28th September 2021
Crest Advisory are a UK-based criminal justice strategy and communications consultancy firm, who recently polled 2,500 members of the British public in order to assess attitudes regarding maternal imprisonment. This is one part of a wider research project Crest is undertaking on ‘Counting the Cost of Maternal Imprisonment’. The polling analysis draws attention to the national debate sparked by the death of a baby in HMP Bronzefield in 2019, and the promise by the Ministry of Justice to provide 500 new prison places for women in an attempt to improve conditions. This has been criticised as it does not tie in with the goal of reducing incarceration rates.
One of the most intriguing results of the poll was that 56% of those surveyed believed that the funding for 500 new prison places should be redirected to fund support services for women instead. This combats the narrative that the public want politicians to be ‘tough on crime’.
It was also found that 58% believed that mothers should only be imprisoned for non-violent offences if there were no other options, even though 72% of women sentenced to prison in 2020 were there for non-violent offences. In addition to this, there was significant support for more community mechanisms being put in place to allow for the development of children whose mothers are in prison, including counselling services and care allowances.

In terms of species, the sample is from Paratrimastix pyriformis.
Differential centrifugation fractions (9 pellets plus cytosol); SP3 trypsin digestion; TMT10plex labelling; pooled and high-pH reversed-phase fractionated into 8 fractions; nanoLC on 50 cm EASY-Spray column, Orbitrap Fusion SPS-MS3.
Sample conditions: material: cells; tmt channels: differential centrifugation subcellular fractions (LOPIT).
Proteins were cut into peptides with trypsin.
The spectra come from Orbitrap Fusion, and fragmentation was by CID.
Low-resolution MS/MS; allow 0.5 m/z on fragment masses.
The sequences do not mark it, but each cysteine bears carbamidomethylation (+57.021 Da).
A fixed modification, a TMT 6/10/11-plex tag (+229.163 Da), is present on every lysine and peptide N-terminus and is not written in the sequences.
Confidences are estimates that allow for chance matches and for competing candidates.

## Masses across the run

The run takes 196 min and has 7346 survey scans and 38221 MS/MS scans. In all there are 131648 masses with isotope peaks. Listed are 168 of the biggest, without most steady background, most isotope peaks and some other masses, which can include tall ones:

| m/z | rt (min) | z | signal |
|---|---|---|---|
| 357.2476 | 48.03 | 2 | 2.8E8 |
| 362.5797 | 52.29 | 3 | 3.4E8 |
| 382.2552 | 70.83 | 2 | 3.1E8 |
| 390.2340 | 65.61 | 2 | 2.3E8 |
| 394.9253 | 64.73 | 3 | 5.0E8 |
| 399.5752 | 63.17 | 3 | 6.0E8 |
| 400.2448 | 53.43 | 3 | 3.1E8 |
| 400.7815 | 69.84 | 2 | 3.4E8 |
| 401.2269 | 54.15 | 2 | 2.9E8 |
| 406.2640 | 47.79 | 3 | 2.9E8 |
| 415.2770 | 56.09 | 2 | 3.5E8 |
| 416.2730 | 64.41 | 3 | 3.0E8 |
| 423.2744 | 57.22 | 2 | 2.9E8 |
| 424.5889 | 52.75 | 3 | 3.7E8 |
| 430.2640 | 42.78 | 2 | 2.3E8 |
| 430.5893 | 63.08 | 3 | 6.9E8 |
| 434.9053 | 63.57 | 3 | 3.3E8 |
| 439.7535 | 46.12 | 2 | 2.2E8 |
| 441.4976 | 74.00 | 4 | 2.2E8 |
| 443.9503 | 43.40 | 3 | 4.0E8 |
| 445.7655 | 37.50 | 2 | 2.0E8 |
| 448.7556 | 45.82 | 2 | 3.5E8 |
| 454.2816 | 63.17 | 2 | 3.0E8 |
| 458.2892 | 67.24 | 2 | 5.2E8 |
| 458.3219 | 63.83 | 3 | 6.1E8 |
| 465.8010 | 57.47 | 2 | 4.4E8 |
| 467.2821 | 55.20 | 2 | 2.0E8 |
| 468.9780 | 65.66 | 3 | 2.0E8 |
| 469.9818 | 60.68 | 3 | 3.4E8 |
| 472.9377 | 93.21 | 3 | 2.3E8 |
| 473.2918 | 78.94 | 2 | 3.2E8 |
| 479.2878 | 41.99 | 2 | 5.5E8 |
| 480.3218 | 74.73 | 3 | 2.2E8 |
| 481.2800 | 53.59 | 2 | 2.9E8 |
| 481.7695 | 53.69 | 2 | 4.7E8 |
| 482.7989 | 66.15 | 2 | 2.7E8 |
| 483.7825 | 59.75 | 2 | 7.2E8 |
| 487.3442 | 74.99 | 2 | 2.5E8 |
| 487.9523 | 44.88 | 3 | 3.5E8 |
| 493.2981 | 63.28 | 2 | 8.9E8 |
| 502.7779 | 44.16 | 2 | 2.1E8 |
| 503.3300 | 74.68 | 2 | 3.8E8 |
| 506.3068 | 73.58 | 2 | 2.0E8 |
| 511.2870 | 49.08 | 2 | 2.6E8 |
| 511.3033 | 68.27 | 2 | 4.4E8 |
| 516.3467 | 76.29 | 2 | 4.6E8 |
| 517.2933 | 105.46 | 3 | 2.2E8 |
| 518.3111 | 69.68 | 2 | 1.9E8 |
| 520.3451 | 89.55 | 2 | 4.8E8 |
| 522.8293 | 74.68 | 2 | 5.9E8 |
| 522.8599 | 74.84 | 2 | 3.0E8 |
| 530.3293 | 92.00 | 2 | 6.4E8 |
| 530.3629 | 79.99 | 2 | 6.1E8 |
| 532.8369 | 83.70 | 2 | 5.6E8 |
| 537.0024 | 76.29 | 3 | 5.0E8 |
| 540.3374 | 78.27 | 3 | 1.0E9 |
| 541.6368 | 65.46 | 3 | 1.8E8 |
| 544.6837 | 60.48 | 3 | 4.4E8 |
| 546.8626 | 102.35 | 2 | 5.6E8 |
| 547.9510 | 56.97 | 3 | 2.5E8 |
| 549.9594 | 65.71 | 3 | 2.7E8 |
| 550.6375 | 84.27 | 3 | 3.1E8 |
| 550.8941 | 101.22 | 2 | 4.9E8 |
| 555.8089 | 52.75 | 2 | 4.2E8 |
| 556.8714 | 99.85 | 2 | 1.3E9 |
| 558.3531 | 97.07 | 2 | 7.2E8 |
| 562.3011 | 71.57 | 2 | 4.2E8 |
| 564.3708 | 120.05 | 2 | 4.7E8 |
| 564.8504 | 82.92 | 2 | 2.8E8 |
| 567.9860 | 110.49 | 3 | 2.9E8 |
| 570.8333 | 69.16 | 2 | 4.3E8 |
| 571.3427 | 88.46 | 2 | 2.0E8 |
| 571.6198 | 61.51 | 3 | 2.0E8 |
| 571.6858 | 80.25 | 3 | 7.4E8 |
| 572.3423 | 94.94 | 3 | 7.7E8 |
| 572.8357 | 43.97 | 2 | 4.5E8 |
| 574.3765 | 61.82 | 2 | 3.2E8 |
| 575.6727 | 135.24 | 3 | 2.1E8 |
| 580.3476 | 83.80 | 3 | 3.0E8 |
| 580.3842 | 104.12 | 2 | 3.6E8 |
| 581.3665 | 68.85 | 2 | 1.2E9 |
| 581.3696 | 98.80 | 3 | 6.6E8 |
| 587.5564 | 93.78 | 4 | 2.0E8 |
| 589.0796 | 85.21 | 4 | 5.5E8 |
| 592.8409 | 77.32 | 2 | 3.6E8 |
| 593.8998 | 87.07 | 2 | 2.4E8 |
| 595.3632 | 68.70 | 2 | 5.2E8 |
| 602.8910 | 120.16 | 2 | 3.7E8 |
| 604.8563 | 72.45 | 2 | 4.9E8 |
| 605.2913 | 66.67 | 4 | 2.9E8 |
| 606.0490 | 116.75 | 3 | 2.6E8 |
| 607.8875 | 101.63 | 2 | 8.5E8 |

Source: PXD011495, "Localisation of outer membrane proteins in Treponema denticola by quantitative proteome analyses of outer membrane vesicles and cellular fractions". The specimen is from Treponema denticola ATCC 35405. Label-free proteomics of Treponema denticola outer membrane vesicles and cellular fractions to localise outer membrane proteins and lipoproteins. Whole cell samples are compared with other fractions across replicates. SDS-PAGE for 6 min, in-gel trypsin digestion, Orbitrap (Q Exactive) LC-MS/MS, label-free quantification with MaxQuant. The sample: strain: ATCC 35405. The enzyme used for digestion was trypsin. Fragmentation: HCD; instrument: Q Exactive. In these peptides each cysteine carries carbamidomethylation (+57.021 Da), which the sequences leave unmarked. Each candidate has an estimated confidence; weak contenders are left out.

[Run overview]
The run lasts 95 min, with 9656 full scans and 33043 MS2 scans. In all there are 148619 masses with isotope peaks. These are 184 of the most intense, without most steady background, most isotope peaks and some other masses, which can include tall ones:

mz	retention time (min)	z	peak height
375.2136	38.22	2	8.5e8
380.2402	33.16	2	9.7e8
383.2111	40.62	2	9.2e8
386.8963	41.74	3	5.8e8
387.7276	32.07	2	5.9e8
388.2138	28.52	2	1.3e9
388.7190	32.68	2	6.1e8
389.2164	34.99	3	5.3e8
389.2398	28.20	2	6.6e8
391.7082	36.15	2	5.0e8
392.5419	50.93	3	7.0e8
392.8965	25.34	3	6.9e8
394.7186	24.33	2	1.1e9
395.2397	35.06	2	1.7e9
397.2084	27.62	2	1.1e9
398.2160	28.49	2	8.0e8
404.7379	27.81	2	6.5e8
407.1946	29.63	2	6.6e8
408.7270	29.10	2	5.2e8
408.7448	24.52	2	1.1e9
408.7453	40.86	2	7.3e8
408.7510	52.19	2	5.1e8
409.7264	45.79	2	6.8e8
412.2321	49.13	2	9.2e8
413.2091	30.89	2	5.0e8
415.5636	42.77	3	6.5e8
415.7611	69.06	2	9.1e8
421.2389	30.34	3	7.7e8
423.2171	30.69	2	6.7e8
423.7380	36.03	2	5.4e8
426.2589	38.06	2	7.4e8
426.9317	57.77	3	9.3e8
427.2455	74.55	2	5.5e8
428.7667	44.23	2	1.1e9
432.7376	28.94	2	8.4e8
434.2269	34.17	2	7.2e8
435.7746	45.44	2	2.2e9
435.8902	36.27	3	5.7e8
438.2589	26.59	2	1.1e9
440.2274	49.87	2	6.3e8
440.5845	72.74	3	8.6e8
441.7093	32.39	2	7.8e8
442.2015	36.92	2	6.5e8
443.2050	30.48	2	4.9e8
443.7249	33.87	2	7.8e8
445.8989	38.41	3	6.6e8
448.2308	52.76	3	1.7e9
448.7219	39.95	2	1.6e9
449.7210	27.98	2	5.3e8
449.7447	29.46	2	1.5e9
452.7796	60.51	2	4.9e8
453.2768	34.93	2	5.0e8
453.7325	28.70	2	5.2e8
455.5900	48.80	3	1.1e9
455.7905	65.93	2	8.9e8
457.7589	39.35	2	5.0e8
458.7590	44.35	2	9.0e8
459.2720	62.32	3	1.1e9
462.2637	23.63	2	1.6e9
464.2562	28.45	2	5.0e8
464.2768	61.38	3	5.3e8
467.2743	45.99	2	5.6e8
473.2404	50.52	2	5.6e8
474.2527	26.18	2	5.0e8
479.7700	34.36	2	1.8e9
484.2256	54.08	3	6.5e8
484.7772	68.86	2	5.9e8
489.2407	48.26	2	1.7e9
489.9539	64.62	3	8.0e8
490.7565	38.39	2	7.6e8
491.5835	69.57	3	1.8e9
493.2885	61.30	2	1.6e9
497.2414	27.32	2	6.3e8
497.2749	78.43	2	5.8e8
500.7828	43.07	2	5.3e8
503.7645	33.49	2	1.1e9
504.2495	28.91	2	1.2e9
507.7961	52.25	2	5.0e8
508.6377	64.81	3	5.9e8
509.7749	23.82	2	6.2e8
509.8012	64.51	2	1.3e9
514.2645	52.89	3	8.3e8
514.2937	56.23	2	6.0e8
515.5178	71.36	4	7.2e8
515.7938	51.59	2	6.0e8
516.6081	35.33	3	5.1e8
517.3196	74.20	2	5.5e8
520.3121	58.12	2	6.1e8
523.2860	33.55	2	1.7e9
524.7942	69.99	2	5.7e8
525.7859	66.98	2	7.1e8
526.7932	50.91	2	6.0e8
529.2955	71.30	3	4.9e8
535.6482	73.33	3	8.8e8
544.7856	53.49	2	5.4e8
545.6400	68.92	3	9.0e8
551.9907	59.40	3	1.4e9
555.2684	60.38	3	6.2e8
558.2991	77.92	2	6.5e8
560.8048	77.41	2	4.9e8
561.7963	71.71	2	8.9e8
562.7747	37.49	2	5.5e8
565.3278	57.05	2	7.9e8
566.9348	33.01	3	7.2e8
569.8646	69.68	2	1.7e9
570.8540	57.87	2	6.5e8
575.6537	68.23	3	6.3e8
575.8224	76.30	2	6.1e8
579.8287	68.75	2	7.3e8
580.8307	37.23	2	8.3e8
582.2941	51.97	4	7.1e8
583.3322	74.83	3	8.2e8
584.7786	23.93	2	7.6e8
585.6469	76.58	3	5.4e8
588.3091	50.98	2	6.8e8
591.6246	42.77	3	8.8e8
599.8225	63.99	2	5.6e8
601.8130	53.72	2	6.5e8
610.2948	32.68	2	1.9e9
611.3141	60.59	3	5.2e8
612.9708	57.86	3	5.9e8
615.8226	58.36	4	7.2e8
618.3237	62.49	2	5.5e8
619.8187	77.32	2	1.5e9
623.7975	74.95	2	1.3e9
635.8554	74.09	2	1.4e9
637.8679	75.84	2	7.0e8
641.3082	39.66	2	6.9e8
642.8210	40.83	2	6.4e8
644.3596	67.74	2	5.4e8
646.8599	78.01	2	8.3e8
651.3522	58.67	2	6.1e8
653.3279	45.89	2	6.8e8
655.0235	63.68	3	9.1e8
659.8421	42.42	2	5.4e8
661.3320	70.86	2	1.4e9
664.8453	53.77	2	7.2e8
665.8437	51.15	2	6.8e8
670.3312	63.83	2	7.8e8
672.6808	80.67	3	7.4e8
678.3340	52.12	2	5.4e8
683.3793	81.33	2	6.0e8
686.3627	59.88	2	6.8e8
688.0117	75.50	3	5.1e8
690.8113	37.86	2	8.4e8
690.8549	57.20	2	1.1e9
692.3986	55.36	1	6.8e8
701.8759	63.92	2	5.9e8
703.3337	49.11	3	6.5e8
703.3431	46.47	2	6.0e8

Of note in the article was an analysis of the non-violent crimes women are disproportionately charged with; including child truancy (71% of all convictions for this in 2019 were women), and TV License charges (74% of all convictions for this in 2019 were women). Therefore, it is clear that a large proportion of women are being imprisoned for non-violent offences, even though the public may disagree.
Polling found that there is strong support from the public for an improved community response to maternal imprisonment, with three quarters of people (74%) agreeing that schools should be informed when a pupil’s mother is imprisoned. A similar proportion agreed that counselling should be offered to the children (72%) and that financial support should be offered to their carers (62%). In Piecing it Together, IPRT recommend a charter of rights for children with a family member in prison to be implemented, along with increased service provision - including psychological support - for children affected.
The article ultimately recommends a “holistic community-based approach” to dealing with women offenders, which targets the main drivers of offending in women such as sexual and domestic violence, debt, and poverty in general.
IPRT maintain its policy towards prison as a last resort, with the Law Reform Commission also recommending that it be a mitigating factor in sentencing hearings that a potential prisoner has dependent children or is pregnant.
Read the article in full here.